|Early rising yogis in Jaipur's Central Park|
Visiting capitals around the globe is bound to leave you in a concrete jungle. Whether it be bustling, well thought out, or a chaotic amalgamation of roads and buildings lain when forethought was on vacation, peace and quiet aren’t always readily available. Jaipur, the capital city of Rajasthan in India, is no exception. While most travelers are met with scorching heat, professional hustlers, and a desire to just sit at a hotel pool, there is a place where a weary soul can recover.
If you find yourself low energy and need to be at full power, 24-hour (Indians love this saying!), Central Park is your refuge. Located only a few km from the Old City walls, Central Park offers an ocean of green grass, with scattered benches and happy onlookers, as well as a 4 km long jogging path. Along with the grass and paths, each morning at 6:15 am a free drop-in yoga class is offered. The class is rarely frequented by westerners, and is taught by a charming 70-year-old man who looks as if he isn’t a day over 50. Accompanied by his wife, the couple have run the course for over 10 years. The men and women are split between two large cloth tarps, with individual mats being provided. Don’t expect a western style sweat fest though, as this yoga is “Indian,” yoga according to the guru. For the hour, class I found myself switching between my bum and knees, doing surprisingly difficult breathing exercises, and roaring to my heart’s fullest extent during tiger pose.
Like all aspects of Indian life, the park is heavily populated. The running trail can feel like a highway at points, and even the inner grassy areas can look more like a Miami beach than a secluded oasis. But for all the hustle and bustle, one is rewarded with majestic low-flying kingfishers and prancing peacocks around every bend. The sounds and smells do provide a firm reminder of your current location, only to be fortified by the women in brightly colored saris jazzercising their way around the park.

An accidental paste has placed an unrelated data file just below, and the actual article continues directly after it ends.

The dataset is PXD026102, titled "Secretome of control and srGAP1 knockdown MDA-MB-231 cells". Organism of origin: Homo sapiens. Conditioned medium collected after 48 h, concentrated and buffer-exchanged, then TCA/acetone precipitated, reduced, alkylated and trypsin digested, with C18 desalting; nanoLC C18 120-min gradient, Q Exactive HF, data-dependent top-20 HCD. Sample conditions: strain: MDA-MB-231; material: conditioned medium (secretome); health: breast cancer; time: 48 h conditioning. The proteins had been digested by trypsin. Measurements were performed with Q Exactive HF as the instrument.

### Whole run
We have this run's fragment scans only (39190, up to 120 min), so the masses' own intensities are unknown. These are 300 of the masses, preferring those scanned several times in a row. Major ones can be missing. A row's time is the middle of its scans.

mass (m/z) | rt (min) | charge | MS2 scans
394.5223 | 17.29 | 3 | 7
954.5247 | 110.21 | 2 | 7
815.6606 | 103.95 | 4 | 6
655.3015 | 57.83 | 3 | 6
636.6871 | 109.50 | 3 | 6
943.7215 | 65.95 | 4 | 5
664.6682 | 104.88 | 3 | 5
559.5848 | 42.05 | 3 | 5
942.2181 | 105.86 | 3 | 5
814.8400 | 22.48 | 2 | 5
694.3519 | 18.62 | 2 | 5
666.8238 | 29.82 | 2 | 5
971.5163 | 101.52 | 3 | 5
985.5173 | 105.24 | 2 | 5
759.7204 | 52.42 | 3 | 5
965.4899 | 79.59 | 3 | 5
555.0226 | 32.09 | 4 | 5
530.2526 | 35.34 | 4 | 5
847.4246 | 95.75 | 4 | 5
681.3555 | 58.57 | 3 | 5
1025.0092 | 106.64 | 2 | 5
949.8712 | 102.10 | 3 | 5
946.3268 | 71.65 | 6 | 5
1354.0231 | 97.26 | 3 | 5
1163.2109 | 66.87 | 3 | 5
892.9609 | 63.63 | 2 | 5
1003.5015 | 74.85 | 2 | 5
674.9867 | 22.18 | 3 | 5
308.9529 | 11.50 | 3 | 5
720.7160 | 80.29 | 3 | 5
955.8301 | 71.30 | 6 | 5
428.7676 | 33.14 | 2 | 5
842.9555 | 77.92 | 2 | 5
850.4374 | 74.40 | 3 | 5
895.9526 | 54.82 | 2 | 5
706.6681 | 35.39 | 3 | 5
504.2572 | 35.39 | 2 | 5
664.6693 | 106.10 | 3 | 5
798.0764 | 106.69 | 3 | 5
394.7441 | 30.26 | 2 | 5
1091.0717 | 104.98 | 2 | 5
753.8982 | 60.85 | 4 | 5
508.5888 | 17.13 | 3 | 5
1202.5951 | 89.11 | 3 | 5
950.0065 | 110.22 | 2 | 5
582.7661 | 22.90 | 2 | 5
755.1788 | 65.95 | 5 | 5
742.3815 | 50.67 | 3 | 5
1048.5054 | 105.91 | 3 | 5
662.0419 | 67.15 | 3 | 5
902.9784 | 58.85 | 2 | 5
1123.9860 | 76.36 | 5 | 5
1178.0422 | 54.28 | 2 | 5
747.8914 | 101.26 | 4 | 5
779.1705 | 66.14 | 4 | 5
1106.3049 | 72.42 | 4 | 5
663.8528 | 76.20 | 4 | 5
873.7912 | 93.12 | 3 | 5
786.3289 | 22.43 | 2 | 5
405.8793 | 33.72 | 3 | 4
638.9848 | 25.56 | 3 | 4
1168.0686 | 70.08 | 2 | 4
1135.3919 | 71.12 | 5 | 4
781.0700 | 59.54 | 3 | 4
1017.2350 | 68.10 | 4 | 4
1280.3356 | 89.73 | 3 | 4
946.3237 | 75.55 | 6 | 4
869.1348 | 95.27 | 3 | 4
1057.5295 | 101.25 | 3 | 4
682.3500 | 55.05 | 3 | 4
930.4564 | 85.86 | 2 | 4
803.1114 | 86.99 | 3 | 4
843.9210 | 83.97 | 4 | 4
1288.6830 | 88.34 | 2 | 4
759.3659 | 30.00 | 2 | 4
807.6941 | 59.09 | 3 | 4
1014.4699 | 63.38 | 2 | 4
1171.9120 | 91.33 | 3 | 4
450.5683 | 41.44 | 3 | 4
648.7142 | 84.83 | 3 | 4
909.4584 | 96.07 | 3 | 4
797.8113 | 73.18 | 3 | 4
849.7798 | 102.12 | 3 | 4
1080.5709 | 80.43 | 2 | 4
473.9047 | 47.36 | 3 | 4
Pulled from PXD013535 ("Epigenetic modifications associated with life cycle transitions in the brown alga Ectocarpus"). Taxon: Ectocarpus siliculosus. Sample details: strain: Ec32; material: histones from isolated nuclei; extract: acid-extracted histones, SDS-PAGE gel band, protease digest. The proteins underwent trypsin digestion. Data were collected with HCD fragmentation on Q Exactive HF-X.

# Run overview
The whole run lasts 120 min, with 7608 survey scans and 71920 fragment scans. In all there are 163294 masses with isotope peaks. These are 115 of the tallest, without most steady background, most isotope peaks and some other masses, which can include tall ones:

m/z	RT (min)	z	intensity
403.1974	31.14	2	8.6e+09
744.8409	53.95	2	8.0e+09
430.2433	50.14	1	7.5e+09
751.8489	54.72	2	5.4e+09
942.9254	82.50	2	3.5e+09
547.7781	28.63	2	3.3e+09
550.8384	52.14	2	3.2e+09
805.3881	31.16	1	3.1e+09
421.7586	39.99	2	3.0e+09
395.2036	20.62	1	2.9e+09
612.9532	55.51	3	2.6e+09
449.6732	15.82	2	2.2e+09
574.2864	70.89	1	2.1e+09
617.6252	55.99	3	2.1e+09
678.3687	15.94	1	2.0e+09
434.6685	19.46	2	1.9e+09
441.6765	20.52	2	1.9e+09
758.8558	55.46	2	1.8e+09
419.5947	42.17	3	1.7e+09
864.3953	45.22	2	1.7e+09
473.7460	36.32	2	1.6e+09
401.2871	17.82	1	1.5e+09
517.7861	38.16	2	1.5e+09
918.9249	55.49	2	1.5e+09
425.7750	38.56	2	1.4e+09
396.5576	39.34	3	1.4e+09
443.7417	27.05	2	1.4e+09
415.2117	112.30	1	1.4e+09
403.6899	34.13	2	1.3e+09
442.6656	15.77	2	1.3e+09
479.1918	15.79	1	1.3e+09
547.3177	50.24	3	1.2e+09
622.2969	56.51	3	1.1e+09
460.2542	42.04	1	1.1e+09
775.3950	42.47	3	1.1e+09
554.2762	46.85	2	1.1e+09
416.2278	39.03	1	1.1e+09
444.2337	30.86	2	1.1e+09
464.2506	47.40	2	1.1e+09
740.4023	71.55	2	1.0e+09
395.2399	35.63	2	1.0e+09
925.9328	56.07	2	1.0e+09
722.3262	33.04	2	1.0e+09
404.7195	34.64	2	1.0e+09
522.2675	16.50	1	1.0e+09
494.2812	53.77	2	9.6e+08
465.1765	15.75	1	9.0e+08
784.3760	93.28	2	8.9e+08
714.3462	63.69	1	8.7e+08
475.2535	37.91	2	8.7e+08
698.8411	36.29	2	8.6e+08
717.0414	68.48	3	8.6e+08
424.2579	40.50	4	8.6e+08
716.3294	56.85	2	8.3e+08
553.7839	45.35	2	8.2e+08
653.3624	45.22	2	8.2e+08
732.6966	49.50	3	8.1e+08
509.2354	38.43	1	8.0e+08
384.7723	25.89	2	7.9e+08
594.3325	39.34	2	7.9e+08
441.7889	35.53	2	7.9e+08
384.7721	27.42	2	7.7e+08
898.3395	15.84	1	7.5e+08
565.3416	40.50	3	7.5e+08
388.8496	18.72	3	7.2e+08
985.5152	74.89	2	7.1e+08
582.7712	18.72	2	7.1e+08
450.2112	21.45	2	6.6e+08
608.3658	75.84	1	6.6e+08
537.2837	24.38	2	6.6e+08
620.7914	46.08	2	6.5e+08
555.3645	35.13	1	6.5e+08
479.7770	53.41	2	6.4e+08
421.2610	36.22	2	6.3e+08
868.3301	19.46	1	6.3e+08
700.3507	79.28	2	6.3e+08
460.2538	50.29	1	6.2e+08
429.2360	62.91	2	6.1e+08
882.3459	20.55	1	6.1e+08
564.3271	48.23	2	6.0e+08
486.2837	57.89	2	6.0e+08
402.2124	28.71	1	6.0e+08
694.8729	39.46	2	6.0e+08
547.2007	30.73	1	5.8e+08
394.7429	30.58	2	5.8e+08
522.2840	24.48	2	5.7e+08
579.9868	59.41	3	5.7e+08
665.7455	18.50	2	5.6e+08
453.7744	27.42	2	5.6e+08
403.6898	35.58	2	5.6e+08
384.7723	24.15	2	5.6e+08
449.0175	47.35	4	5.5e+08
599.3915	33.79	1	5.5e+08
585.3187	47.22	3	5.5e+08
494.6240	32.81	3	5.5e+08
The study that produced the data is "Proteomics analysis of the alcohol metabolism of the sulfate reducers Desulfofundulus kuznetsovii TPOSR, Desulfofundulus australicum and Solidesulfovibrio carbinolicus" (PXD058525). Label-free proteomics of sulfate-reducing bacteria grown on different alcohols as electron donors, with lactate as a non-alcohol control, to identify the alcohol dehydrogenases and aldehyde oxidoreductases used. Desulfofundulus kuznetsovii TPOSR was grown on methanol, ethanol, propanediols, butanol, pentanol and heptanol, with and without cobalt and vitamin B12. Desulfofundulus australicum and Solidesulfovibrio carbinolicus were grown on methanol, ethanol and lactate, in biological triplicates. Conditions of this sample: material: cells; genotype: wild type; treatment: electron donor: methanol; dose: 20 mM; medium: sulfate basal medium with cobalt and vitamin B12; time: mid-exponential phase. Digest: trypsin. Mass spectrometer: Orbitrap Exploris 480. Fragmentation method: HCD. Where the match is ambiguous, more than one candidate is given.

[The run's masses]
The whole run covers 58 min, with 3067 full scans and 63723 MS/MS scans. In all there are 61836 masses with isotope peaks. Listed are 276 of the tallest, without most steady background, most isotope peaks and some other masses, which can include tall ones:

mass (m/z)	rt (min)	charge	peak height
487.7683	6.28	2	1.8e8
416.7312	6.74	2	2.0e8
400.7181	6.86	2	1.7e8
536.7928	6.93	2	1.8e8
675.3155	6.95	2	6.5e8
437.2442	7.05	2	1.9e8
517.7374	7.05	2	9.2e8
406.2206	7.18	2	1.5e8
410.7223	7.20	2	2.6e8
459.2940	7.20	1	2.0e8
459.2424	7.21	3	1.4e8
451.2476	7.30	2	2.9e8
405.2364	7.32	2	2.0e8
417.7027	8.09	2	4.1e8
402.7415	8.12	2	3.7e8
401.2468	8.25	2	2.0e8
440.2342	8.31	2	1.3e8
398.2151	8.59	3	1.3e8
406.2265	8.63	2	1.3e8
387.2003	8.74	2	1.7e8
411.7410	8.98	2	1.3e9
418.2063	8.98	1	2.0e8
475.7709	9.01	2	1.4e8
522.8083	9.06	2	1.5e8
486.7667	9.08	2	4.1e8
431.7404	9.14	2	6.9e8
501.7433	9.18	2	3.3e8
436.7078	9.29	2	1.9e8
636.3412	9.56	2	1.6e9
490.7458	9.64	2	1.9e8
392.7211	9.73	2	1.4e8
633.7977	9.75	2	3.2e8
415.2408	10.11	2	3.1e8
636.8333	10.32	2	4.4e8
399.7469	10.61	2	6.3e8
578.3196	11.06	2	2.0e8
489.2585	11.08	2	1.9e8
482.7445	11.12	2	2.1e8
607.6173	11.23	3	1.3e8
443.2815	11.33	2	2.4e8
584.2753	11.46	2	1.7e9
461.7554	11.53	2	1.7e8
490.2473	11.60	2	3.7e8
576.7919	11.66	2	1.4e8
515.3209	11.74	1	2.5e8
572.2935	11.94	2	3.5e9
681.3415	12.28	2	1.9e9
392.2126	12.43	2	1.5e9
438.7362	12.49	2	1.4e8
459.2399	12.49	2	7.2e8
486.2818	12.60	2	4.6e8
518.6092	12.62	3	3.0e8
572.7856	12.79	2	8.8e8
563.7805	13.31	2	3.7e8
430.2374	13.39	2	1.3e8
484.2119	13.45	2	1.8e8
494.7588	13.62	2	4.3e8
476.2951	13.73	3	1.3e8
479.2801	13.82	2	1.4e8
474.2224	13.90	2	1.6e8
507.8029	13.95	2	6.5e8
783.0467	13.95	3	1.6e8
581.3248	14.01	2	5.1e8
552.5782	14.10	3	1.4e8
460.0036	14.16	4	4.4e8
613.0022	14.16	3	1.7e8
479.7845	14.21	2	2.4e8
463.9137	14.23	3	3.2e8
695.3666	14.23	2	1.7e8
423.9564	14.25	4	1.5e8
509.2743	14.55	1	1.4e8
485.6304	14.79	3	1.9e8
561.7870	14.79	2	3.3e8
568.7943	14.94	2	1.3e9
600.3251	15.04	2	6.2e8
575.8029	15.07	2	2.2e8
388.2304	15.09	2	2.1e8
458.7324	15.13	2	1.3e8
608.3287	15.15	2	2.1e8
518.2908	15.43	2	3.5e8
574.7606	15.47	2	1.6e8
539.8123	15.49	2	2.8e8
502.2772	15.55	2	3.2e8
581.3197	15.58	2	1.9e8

While blazing around the jogging path, one encounters both a colonial-era polo ground and a few fenced in holes of Jaipur’s golf course. The polo grounds are now nothing more than a great place to add a bit more mileage to your run (apparently Polo died out with India’s independence), but the golf course is a sight to see. Though well maintained, each hole has at least 10 people aiming for the same shimmering green simultaneously. Whether party sizes are larger than that of other courses, or India’s population negates the idea of “private” anything, the spectacle is definitely one you will remember.
If a place to lay your yolk, even momentarily, is what you desire, then Central Park in Jaipur is where you need to be. For those making the pilgrimage, the best times to visit are in the early morning (5-8am) or the early evening (5-7pm). The road to the park is (relatively) calm at these times, and tyrannical sun’s oppression takes a nap. Enjoy the calming effects Jaipur’s not-so-hidden oasis.
Photo courtesy of Panoramio